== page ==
The 1958 movie Auntie Mame is considered a classic, and it’s a kick to watch for the constantly changing, over-the-top sets and costumes. It was based on a popular stage play starring the fabulous Rosalind Russell, who reprised her role in the film.
It opens in 1928 when her young nephew Patrick arrives at her doorstep as an orphan, in need of a guardian. His Auntie Mame isn’t the model parental figure, however (*understatement*).
When Patrick and his caretaker Norah arrive at Mame’s apartment for the first time, they’re a little startled by the “unique” hallway decor:
Norah remarks that the hallways resembles “The ladies’ room at the Oriental theater.” When they ring the doorbell, steam shoots out of the dragon’s nostrils and the eyes move:
Inside the apartment, a party–which in 1958 may have seemed wildly hedonistic, but by today’s standards looks kind of stuffy with mostly older people standing around in suits and hats– is in full swing:
Mame makes her appearance at the top of the stairs:
When they shot the first scene with her running down the curved staircase, Rosalind Russell tripped and broke her ankle. Filming was delayed until she recovered.
Auntie Mame has lots of memorable lines, including the famous, “Life is a banquet, and most poor suckers are starving to death!” (It was voted as the #93 movie quote by the American Film Institute.) It was adapted from the stage play, in which she said, “most poor sons-of-bitches are starving to death”–but the language was deemed too racy for film.
The play and movie were based on a popular novel by Patrick Dennis, who was reportedly inspired by his own real-life Aunt Marian.
Mame takes Patrick to the dining room where a buffet has been set up behind an ornate set of metal doors:
The bedroom she gives Patrick to sleep in is called “The Marie Antoinette Room:”
Mame’s habit of sleeping past noon is disrupted now that she has a child to care for. Patrick wakes her up by opening the blinds.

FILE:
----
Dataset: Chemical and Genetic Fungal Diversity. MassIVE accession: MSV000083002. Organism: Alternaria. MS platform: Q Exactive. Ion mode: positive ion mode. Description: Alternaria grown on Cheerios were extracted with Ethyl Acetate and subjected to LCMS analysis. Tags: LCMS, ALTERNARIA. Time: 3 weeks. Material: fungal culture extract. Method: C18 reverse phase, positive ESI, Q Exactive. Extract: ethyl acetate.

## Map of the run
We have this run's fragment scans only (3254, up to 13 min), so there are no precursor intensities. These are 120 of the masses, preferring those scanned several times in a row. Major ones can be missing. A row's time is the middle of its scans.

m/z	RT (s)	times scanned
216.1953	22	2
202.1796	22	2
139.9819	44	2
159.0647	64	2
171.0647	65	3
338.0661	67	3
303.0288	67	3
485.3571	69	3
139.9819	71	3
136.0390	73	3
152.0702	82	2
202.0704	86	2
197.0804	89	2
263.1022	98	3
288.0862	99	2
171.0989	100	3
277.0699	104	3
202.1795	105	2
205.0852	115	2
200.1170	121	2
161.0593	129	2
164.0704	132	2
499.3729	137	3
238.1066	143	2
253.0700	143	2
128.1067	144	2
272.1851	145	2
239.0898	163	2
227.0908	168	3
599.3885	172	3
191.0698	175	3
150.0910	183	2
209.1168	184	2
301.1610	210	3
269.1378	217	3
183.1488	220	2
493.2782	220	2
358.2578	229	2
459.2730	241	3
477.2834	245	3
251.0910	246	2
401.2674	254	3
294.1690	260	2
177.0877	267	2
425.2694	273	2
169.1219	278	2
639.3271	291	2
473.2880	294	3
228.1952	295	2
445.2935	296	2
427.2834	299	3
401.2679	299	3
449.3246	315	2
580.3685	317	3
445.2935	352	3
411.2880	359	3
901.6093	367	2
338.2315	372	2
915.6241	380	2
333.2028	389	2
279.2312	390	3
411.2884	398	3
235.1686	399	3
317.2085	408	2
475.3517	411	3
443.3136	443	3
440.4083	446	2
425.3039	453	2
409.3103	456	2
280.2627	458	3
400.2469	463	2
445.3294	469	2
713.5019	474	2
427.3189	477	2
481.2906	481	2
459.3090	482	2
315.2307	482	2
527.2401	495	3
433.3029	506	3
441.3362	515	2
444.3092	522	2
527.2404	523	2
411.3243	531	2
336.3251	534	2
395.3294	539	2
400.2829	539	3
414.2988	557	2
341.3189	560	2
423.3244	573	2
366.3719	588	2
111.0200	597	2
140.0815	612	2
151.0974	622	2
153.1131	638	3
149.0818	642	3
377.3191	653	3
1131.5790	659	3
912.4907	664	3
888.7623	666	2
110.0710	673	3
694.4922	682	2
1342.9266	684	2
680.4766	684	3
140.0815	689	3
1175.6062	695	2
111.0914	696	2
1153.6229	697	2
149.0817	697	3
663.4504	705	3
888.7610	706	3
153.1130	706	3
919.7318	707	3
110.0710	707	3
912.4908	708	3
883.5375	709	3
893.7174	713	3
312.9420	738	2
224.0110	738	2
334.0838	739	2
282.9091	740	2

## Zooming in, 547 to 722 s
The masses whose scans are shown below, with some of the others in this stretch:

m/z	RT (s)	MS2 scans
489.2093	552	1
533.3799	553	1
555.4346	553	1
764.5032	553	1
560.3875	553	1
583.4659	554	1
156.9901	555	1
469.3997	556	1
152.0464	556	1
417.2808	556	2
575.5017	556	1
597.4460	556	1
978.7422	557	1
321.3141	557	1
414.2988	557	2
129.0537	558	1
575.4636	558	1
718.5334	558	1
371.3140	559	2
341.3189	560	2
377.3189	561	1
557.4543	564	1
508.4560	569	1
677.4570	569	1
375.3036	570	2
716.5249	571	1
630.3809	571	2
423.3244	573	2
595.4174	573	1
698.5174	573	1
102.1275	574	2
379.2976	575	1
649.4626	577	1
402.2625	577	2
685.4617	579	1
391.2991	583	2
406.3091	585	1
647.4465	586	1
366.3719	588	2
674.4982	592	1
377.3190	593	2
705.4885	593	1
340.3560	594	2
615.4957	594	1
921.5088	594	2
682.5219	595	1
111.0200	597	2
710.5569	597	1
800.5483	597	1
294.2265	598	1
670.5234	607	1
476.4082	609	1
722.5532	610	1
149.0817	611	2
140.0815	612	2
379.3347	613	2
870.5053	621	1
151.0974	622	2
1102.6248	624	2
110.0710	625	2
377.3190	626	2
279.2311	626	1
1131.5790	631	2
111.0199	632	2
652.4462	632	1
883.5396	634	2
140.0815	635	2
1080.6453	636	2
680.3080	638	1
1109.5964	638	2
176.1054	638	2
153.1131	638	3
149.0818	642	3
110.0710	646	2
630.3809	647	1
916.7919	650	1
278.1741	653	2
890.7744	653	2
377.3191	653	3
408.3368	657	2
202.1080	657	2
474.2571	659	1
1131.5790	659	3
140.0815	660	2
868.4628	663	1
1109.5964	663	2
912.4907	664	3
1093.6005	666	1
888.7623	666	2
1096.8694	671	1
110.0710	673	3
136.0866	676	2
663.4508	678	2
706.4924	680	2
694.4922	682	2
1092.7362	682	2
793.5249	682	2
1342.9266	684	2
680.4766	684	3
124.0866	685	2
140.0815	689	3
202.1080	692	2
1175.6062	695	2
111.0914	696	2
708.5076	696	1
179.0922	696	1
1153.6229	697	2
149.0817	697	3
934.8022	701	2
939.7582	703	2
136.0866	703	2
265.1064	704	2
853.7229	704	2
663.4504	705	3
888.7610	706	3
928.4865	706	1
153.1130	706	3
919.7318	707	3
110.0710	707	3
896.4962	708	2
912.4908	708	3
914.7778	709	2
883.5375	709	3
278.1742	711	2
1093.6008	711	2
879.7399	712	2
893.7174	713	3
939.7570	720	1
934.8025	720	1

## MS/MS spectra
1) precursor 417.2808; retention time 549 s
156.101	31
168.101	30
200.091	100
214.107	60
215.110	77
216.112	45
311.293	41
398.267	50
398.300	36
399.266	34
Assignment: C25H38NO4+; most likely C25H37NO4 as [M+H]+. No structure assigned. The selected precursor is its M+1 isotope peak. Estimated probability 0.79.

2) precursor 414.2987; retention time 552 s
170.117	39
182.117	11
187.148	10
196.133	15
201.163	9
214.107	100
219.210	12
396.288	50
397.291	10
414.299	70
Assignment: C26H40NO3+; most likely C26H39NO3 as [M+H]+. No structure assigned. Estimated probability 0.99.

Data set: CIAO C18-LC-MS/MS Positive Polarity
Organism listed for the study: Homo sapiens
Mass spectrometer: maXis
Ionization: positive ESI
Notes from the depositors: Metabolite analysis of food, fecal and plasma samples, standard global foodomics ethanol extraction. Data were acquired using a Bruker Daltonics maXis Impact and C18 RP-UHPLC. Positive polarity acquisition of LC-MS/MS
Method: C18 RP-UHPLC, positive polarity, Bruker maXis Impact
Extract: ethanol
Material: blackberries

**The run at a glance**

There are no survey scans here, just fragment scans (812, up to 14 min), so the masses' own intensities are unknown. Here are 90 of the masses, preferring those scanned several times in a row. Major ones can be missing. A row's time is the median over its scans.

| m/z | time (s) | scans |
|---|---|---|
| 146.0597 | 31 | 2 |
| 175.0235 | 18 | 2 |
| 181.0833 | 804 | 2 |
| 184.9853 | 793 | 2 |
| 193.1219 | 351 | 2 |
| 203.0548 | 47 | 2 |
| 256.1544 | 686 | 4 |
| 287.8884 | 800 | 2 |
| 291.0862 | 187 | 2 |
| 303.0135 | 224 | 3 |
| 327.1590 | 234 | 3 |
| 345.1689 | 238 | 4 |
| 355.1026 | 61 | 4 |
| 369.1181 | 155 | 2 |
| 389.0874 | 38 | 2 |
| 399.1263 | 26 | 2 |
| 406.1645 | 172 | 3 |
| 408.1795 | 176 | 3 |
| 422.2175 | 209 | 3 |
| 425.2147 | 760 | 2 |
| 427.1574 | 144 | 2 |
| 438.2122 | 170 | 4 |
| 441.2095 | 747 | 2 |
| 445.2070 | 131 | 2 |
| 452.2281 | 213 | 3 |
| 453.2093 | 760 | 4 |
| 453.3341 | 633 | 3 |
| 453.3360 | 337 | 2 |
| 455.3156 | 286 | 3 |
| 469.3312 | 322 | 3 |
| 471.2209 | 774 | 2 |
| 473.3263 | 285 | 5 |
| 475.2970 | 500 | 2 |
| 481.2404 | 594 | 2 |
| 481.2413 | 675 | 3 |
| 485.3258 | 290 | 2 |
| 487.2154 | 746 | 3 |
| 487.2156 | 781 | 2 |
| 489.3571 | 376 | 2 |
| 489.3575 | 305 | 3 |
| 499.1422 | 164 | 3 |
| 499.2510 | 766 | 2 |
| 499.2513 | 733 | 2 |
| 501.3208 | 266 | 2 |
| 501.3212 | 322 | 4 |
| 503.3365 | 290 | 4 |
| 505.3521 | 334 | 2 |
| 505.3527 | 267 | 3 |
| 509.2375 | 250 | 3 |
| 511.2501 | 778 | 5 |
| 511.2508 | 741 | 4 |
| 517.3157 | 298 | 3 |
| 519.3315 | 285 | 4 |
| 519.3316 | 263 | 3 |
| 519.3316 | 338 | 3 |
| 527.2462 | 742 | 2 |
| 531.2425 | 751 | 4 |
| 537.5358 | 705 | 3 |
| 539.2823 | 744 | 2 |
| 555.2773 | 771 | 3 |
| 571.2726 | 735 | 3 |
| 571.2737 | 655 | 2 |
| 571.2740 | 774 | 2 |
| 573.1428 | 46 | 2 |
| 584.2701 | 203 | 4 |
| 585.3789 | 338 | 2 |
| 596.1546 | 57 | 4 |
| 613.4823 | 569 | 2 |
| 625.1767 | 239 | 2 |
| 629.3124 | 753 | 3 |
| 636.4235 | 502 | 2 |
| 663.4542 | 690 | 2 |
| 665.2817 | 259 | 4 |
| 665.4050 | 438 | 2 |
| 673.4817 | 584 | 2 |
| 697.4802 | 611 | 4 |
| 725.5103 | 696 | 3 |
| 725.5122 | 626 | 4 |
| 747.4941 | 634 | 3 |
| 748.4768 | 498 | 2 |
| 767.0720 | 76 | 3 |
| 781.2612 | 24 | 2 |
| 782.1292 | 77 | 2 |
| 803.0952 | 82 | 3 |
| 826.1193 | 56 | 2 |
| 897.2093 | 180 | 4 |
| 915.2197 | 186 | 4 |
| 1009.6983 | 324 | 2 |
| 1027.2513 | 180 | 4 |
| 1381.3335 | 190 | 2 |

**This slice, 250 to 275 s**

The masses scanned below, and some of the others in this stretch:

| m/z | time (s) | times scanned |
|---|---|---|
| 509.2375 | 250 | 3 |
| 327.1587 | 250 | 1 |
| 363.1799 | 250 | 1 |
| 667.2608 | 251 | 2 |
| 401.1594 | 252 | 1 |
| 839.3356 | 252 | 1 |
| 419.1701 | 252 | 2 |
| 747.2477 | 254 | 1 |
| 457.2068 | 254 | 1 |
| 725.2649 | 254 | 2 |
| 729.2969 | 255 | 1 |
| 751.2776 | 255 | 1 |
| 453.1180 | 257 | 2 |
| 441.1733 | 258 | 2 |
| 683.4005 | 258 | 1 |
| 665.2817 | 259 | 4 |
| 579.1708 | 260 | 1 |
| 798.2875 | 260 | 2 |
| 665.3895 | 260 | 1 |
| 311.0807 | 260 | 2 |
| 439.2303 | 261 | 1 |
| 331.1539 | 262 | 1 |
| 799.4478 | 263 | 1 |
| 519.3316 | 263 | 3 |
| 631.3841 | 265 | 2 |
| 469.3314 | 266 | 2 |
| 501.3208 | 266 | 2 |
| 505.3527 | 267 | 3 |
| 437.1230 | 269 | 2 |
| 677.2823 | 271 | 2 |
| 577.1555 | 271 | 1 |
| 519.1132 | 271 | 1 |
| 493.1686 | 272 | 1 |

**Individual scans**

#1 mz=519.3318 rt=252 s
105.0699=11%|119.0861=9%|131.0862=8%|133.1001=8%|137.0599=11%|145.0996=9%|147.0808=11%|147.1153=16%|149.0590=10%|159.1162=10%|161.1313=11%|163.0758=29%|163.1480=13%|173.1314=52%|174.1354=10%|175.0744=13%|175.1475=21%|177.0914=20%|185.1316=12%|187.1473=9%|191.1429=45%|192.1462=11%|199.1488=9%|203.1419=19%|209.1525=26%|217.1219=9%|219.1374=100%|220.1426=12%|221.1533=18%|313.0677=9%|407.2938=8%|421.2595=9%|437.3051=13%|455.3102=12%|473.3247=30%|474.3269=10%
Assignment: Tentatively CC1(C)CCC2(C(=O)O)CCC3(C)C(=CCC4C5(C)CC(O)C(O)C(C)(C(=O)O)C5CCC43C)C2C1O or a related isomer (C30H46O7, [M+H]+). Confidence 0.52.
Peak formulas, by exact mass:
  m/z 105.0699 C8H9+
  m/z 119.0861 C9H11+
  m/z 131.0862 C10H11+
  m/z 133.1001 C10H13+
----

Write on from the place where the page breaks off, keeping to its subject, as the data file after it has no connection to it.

Norah complains that in the 14 days they’ve been living there, Mame has thrown 13 parties (one was canceled “because the bootlegger didn’t show”).
Mame’s apartment is redecorated at least 6 times. Even though the majority of the action takes place in the same set, it is constantly changing–just like Mame’s fabulous wardrobe.
After the initial party scene, the living room has undergone a transformation. Now it looks like this:
The walls are now gray. The furniture, pillows, and lamps are in shades of blue and purple.
The staircase is even different with a new metal railing. It’s fun to try to spot all the little changes from scene to scene.
I got a kick out of how they painted Mame’s radio and cart to match the rest of the room:
The new entry is flanked by fake palm trees:
The mantel has gone from being sleek and modern to ornate and traditional–as have the window treatments:
Russell was nominated for a Tony Award in 1957 for her role in the stage play and was nominated for an Oscar for the movie version. She also had a scene-stealing turn as Sylvia in The Women (you can see my post about the sets in that movie and its remake here), but my favorite Russell movie has to be the hilarious screwball comedy His Girl Friday with Cary Grant.
Apartment Makeover #4:
This version of the apartment is very sedate and traditional with shades of brown and tan:
Even the books in the bookshelves have been given brown and off-white covers to match the rooms:
And Mame, as always, is dressed to match her decor. Even her hair changes colors with each apartment (it was red during this period).
Remember those ornate doors leading into the dining room at the beginning of the movie? They’ve been replaced by traditional French doors:
When Patrick tells Mame he’s going to bring his future in-laws to her house, she goes all out on the apartment, redecorating it once again. This time, she’s got an ulterior motive behind it. She doesn’t like his fiancee or her snooty parents, so she decides to shake them up a bit–starting with the odd fishbowl light fixture in the hall:
The movie was remade in 1974 as a musical starring Lucille Ball. I haven’t seen that one, though, have you?
The beautiful woodwork has been taken down and the stairs now have brown carpet on them. Ugh.
Mame feeds the fish that swim under the new sculpture (my daughter thought this was really cool):
Imagine her guests’ surprise when Mame shows them that the benches they’re sitting on are adjustable!
The movie ends with Patrick and his wife visiting Mame with their son who is now the age Patrick was when he came to live with her as an orphan. Her apartment has been transformed again–this time with a Far East vibe:
This set was used countless times for different movies. It’s fun to play “spot that staircase.” A reader named Richard actually compiled a video with clips of the set from various films that you can see here. He says that during World War II materials were so scarce that they were unable to build new sets for every movie, so they got creative with “recycling” them.
Do you love old movies like these with great sets and costumes? What are some of your favorites?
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